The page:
- A broad section of America is pretty pessimistic about what 2011 will bring, economically speaking. However, a smaller subset of the citizenry, known as “investors,” believes we’re on pace for growth and that the economy may even overheat this year. [WSJ]
- Paul Krugman is cautioning jobless Americans against getting too excited about this year’s economy, and he may be on to something. [Calculated Risk]
- Goldman Sachs is buying a chunk of popular social-networking site Facebook. The transaction values the company at $50 billion. [NYT]
- Some boom-era subprime lenders have refashioned themselves as helpful loan modifiers in the wake of the housing crash. This is kind of like owning a car dealership that sells lemons, and then later starting an auto-repair business. Authorities are investigating. [AP]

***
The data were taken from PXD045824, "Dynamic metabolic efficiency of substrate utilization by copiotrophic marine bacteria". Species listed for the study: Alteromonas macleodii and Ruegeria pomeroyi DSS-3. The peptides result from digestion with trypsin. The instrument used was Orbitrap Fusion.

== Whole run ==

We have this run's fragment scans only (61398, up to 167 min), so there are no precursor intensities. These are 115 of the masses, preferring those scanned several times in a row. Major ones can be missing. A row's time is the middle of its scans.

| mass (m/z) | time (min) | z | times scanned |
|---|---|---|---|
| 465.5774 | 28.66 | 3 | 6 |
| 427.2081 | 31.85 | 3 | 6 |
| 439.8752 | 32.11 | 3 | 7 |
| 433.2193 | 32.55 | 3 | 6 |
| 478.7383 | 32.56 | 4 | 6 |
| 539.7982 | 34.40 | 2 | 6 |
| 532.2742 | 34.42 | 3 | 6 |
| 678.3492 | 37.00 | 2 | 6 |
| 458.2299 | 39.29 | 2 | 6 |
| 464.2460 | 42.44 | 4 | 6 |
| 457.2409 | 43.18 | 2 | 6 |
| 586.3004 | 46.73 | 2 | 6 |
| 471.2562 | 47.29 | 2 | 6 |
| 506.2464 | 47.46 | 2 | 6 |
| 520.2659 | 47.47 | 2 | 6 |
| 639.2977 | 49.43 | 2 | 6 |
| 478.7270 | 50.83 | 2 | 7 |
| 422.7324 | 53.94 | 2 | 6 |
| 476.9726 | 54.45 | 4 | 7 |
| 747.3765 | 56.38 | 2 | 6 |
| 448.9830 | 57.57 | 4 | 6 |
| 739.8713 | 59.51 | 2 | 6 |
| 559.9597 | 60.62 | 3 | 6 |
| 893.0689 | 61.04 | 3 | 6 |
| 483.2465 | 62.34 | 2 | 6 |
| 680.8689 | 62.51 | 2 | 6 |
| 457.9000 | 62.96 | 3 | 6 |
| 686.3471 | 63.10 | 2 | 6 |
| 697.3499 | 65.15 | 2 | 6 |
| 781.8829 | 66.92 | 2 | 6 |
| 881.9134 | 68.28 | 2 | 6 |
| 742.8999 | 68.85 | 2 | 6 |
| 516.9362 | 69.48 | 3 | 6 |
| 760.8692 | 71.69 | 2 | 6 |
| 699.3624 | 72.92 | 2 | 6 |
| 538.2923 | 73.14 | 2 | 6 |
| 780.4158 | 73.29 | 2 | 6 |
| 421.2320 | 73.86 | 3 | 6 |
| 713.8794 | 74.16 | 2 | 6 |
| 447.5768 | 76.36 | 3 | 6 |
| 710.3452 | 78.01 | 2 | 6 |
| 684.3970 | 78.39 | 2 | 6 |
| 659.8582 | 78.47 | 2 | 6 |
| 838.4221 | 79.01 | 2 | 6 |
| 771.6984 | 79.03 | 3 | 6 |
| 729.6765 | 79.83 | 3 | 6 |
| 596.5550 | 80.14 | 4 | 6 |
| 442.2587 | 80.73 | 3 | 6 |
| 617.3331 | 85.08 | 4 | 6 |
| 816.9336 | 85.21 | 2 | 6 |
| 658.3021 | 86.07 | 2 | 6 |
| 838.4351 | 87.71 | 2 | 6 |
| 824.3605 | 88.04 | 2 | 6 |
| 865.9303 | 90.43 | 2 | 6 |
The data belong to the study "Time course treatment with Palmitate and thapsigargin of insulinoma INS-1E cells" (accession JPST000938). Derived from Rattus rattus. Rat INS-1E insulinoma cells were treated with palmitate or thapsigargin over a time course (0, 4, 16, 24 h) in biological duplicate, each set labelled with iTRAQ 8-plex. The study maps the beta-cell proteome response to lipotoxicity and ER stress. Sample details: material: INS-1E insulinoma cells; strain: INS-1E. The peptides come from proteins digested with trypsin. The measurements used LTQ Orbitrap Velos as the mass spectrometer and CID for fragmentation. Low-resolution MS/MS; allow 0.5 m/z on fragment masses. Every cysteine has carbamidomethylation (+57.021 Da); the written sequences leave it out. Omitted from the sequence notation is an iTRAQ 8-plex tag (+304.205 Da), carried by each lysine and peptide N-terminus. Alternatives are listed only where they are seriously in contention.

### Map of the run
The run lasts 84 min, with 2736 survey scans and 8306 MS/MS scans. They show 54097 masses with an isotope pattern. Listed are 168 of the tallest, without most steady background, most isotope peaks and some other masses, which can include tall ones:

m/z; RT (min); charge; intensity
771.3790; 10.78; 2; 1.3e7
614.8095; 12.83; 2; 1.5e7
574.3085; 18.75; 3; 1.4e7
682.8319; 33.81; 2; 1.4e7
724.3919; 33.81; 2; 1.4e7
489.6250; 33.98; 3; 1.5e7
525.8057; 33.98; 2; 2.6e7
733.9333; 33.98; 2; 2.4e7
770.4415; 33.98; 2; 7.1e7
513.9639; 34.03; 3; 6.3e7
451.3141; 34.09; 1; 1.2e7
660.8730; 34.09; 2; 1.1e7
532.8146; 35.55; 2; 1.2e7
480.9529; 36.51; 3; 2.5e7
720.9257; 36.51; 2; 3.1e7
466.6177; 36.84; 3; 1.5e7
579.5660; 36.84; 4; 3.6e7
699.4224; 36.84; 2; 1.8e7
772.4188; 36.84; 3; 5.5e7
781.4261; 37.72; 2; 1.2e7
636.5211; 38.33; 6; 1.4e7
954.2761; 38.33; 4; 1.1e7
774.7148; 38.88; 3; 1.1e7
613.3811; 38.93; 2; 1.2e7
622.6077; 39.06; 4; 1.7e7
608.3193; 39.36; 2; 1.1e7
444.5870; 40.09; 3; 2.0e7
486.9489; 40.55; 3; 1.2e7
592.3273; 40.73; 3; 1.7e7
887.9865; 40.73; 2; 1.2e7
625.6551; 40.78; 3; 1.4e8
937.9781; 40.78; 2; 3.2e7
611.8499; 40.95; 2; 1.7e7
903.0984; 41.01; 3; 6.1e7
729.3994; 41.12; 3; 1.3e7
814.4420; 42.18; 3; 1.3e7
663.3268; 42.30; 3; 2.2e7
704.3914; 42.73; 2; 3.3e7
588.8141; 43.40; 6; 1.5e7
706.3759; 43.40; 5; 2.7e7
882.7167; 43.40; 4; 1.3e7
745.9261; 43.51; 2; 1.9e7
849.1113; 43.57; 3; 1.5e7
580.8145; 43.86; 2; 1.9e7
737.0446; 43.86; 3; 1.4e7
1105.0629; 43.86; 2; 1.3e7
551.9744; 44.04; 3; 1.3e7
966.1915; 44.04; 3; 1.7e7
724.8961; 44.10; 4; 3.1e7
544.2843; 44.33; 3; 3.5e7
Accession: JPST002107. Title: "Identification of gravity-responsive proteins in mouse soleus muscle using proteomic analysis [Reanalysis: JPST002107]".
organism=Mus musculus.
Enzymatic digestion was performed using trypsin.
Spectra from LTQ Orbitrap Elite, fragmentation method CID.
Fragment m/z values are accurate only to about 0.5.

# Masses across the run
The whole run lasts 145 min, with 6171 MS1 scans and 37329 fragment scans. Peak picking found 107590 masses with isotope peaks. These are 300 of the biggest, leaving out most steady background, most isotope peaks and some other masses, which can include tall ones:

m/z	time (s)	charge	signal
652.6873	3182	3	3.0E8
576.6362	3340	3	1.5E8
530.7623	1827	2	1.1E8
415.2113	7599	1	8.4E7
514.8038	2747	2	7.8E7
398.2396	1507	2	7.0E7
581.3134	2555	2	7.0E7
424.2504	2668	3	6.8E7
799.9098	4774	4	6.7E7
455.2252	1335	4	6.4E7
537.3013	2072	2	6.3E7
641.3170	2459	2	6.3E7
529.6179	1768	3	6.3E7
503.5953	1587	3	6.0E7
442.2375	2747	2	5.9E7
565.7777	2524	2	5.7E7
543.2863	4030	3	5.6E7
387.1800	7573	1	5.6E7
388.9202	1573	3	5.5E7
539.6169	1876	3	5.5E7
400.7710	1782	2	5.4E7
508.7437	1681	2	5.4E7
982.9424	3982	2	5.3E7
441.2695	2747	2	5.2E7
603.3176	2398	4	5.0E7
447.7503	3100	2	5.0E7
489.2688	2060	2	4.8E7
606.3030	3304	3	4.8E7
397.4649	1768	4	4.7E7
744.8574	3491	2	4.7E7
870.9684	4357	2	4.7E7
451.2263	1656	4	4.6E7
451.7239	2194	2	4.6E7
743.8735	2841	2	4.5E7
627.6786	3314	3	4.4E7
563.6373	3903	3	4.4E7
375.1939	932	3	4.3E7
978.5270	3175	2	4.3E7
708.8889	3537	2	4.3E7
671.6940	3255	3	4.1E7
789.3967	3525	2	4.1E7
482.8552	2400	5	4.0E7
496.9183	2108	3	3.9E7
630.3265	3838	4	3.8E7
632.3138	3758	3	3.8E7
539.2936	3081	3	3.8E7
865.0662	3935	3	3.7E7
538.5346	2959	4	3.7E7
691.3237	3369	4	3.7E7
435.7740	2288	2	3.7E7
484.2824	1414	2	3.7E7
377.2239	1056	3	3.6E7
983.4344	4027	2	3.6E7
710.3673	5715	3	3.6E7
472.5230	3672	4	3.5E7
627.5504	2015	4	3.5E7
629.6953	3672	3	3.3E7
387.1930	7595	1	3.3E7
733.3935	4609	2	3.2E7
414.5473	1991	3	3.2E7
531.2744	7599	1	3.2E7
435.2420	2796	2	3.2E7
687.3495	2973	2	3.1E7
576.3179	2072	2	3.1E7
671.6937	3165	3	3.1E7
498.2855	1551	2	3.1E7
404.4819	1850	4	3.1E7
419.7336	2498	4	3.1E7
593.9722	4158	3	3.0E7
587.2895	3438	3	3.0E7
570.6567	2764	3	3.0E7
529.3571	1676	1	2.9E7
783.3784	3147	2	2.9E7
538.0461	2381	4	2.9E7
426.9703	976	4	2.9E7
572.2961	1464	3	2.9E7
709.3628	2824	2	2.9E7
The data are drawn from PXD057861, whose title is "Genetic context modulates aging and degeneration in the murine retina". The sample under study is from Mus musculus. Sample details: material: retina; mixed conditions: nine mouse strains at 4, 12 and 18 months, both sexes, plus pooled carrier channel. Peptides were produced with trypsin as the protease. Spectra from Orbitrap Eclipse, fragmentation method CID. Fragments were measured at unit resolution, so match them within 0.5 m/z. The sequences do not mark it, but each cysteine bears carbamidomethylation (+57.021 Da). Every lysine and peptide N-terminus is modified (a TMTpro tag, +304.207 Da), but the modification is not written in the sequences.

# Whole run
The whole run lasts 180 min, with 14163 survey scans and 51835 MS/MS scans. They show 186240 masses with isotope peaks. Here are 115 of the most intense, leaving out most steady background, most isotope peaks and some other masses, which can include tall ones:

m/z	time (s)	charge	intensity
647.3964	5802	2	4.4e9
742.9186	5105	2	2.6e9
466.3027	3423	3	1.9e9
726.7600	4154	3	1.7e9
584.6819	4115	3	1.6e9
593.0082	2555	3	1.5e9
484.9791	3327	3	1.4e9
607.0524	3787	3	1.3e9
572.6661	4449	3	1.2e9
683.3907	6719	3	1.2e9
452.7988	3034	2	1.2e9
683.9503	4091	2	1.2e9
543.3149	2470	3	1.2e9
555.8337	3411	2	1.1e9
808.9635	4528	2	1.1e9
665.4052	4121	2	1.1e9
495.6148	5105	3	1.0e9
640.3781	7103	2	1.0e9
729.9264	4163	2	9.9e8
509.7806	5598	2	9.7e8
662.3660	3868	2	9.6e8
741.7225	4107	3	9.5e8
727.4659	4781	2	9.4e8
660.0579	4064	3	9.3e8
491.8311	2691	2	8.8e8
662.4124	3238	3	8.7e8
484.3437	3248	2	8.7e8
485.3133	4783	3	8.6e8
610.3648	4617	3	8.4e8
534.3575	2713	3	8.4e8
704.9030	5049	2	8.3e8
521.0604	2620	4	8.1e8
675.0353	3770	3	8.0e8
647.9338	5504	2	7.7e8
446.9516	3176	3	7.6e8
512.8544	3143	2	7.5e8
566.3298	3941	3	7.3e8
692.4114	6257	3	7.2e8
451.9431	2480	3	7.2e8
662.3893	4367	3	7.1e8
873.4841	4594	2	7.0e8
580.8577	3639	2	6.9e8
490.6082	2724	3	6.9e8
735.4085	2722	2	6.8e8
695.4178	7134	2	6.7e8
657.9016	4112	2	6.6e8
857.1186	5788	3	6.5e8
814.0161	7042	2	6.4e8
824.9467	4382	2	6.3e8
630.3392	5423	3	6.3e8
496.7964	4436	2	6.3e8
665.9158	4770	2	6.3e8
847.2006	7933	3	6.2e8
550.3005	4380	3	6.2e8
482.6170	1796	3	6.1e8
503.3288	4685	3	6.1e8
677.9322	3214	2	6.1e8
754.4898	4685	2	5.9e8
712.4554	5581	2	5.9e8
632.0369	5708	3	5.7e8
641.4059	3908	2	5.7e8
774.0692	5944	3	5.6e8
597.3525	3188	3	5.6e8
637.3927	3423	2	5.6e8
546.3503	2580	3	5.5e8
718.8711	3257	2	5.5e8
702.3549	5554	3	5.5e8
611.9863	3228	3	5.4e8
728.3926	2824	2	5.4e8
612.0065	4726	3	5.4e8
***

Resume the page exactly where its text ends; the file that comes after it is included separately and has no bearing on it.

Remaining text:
- Council of Economic Advisors head Austan Goolsbee says the government better raise its own debt ceiling or the economy will suffer a catastrophe. Presumably this new catastrophe will supplement the existing catastrophe that’s emerged over the past three years. [Bloomberg]
mtaylor [at] observer.com | @mbrookstaylor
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